NPR’s Morning Edition aired a story this morning that fits right in with our Farmers Under 40 series.
Hardwick, Vermont, is the town, according to author Ben Hewitt, that “food saved.” Local food, that is, and the smal farms, markets and other businesses that the locavore movement spawned around Hardwick.
Reporter Dan Charles found a more complicated story when he visited Hardwick:
But did food really save Hardwick? At the local high school, Hazen Union, some students in senior-level English classes have been reading and discussing Hewitt’s book as a class assignment. They don’t think it tells the whole story.
“He only covers one side of the town,” says Derek Demers. “There’s the side of the town that’s for the local food movement, but I think there’s an even greater side of the town, with more people, that can’t afford the local food. I work at our local supermarket grocery store, and I see most of the people in town there.”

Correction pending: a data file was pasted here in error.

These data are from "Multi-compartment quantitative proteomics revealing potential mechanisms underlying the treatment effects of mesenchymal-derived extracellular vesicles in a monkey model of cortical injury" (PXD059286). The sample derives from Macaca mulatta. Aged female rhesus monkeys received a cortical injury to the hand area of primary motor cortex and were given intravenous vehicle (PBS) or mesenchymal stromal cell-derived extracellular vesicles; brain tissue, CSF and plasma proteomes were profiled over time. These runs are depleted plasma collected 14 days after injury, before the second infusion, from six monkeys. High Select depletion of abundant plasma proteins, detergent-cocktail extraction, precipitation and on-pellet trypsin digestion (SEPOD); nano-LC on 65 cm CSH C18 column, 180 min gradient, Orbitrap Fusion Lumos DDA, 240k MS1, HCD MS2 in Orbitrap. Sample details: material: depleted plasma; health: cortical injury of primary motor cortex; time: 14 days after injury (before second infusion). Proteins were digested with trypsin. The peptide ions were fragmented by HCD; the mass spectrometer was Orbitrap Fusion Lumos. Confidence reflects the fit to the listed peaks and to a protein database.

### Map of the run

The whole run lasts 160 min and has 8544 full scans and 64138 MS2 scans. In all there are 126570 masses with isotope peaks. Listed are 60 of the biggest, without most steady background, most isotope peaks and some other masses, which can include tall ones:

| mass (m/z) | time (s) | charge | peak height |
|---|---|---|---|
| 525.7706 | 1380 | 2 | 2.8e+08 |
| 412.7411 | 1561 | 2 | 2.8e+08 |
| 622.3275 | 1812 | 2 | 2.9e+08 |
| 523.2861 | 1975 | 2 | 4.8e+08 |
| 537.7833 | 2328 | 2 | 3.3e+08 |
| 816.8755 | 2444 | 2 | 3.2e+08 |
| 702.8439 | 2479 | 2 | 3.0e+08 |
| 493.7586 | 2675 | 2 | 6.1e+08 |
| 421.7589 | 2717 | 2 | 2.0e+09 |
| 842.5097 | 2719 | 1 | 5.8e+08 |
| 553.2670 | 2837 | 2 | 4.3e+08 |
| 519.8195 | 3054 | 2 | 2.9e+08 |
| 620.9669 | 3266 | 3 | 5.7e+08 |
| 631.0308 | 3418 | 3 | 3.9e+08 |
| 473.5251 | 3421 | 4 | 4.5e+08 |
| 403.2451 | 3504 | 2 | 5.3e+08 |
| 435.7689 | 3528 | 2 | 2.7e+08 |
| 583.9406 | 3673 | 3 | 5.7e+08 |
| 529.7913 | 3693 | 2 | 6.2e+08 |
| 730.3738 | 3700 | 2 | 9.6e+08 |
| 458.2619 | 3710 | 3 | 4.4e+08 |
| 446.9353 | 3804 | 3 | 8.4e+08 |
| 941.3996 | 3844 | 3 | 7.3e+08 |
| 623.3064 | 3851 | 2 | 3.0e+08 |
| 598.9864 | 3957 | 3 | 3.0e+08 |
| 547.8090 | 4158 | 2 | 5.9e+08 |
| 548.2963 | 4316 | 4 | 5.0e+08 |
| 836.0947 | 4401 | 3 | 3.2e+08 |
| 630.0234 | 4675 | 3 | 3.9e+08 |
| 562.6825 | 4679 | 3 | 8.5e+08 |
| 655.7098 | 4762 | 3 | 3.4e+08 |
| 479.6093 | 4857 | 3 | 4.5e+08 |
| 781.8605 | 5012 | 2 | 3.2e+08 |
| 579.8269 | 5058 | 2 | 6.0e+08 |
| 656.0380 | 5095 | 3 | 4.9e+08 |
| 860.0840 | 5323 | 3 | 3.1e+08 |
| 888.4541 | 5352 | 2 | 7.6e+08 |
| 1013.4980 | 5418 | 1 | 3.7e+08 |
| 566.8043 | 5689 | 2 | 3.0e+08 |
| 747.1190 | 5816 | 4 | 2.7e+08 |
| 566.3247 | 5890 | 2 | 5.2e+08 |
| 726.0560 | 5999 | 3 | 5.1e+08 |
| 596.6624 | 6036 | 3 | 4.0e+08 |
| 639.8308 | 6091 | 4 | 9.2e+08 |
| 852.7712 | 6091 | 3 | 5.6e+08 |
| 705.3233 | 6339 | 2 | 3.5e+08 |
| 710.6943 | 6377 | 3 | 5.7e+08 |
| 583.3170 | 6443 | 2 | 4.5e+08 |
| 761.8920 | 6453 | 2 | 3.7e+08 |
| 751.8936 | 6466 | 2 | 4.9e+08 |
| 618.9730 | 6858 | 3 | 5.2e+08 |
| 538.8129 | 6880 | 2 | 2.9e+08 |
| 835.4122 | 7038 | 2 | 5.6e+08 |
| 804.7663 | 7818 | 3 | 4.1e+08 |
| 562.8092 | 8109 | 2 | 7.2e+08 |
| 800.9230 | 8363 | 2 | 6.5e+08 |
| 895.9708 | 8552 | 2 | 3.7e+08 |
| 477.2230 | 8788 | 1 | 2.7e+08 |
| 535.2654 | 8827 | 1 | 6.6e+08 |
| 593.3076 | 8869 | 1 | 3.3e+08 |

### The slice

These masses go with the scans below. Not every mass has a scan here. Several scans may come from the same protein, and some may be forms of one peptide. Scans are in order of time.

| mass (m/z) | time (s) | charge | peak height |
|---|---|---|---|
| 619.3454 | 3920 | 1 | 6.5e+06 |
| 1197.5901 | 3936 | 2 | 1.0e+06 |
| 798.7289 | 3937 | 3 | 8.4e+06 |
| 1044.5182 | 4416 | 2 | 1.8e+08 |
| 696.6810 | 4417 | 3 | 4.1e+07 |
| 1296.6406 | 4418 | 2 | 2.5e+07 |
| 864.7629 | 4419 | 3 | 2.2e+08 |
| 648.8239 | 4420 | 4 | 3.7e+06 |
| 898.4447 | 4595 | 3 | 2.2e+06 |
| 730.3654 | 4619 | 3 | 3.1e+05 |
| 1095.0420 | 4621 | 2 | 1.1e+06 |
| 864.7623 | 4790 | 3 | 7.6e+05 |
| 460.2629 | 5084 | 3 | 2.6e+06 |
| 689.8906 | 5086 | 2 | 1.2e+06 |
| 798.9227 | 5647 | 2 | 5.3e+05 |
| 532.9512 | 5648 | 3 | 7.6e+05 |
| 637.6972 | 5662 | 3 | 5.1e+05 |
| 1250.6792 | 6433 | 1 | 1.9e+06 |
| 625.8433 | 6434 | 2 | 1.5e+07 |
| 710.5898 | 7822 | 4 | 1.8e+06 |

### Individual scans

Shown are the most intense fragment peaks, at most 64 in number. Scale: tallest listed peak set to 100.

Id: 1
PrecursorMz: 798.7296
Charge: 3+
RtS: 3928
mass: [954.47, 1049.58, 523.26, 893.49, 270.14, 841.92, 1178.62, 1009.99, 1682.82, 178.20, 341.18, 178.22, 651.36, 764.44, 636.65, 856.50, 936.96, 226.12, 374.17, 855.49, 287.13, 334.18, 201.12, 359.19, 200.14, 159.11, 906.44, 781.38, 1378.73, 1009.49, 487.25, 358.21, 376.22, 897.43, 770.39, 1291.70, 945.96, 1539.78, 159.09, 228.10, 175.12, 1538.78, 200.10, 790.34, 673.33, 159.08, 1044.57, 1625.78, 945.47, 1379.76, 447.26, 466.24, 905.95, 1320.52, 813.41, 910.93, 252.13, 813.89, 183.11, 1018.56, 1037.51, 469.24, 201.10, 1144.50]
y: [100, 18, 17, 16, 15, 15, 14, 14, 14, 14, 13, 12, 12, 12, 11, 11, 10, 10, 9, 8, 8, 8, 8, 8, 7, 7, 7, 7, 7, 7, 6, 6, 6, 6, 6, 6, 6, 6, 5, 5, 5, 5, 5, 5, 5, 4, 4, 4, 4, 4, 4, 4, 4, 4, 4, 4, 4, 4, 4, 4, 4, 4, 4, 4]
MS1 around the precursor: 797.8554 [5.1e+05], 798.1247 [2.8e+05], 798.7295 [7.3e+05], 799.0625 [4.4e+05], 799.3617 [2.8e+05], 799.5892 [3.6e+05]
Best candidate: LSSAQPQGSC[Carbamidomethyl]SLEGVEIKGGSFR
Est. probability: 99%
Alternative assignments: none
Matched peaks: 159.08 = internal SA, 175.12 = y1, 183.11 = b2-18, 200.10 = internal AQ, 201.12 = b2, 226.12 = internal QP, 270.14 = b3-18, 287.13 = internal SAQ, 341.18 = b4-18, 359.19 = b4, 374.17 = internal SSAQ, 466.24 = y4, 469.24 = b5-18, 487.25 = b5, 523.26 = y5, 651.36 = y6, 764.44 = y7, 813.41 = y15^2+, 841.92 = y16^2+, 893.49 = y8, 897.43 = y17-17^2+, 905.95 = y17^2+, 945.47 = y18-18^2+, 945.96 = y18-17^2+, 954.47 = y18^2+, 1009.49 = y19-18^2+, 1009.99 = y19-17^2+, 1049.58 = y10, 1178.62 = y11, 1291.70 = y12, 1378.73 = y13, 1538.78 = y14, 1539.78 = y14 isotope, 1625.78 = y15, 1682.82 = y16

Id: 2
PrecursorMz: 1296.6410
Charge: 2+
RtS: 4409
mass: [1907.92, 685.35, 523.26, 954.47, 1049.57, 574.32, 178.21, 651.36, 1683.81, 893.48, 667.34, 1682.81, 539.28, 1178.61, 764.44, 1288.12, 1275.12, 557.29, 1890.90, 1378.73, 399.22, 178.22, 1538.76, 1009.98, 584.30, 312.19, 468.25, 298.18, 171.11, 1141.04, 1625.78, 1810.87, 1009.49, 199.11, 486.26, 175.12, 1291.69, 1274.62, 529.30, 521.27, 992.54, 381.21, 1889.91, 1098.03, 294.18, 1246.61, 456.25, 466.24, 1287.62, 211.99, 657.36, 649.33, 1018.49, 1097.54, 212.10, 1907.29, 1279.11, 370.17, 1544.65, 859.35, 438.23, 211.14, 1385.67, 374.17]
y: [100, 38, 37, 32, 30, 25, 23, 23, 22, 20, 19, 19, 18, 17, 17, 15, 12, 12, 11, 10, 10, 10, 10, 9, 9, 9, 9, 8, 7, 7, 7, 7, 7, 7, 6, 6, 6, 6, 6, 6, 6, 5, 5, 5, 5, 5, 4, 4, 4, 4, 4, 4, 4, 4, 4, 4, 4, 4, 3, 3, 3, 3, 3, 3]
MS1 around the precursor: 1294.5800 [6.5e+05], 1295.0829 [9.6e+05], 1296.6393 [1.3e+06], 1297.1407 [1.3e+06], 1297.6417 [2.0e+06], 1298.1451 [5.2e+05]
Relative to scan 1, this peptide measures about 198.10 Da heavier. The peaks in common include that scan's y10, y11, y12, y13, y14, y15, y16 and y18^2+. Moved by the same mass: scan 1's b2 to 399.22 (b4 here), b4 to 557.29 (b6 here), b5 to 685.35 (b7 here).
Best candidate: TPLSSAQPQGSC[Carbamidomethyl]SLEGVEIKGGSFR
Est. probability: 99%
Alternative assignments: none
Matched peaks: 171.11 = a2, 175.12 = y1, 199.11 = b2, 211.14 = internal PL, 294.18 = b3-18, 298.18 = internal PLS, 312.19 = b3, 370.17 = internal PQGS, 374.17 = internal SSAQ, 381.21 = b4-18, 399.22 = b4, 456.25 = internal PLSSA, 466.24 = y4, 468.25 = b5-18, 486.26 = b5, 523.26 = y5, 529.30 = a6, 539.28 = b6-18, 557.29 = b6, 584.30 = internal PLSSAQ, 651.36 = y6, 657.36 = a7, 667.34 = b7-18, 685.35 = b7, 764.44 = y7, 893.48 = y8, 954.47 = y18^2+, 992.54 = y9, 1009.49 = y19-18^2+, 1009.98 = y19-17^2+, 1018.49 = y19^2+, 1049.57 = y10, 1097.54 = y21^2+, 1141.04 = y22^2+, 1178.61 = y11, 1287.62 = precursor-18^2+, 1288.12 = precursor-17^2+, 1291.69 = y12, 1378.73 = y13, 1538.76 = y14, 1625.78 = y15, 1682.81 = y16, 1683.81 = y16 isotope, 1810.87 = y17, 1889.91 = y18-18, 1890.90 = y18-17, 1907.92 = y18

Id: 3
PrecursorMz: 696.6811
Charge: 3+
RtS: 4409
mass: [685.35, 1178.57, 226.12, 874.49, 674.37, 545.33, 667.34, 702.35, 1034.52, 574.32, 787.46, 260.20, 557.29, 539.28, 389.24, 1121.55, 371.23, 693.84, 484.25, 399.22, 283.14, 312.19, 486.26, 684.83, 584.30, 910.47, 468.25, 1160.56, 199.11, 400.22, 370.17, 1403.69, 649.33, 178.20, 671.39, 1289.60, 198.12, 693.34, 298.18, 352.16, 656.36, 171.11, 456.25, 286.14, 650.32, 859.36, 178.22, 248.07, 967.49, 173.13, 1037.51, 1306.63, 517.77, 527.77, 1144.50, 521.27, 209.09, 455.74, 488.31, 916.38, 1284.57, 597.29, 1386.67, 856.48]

Later, the story evolves further, as, Charles says, Hardwick is still evolving:
Take Pete Johnson. He owns one of the biggest organic farms in the area — Pete’s Greens.
“You know, some of this food has been kind of fancy and on the fringes and perhaps a bit overpriced because the efficiencies of production are low,” he says. “Our farm is small, and it’s really diversified, which means we’re not particularly efficient at raising anything.”
So Johnson is trying to get a little bit bigger and more efficient. Essentially, he’s moving a little bit in the “industrial” direction.
You can find our Farmers Under 40 series here. Monday, we looking at how the hard realities of farm economics: high cash flow – low margins, plays out on big and small farms.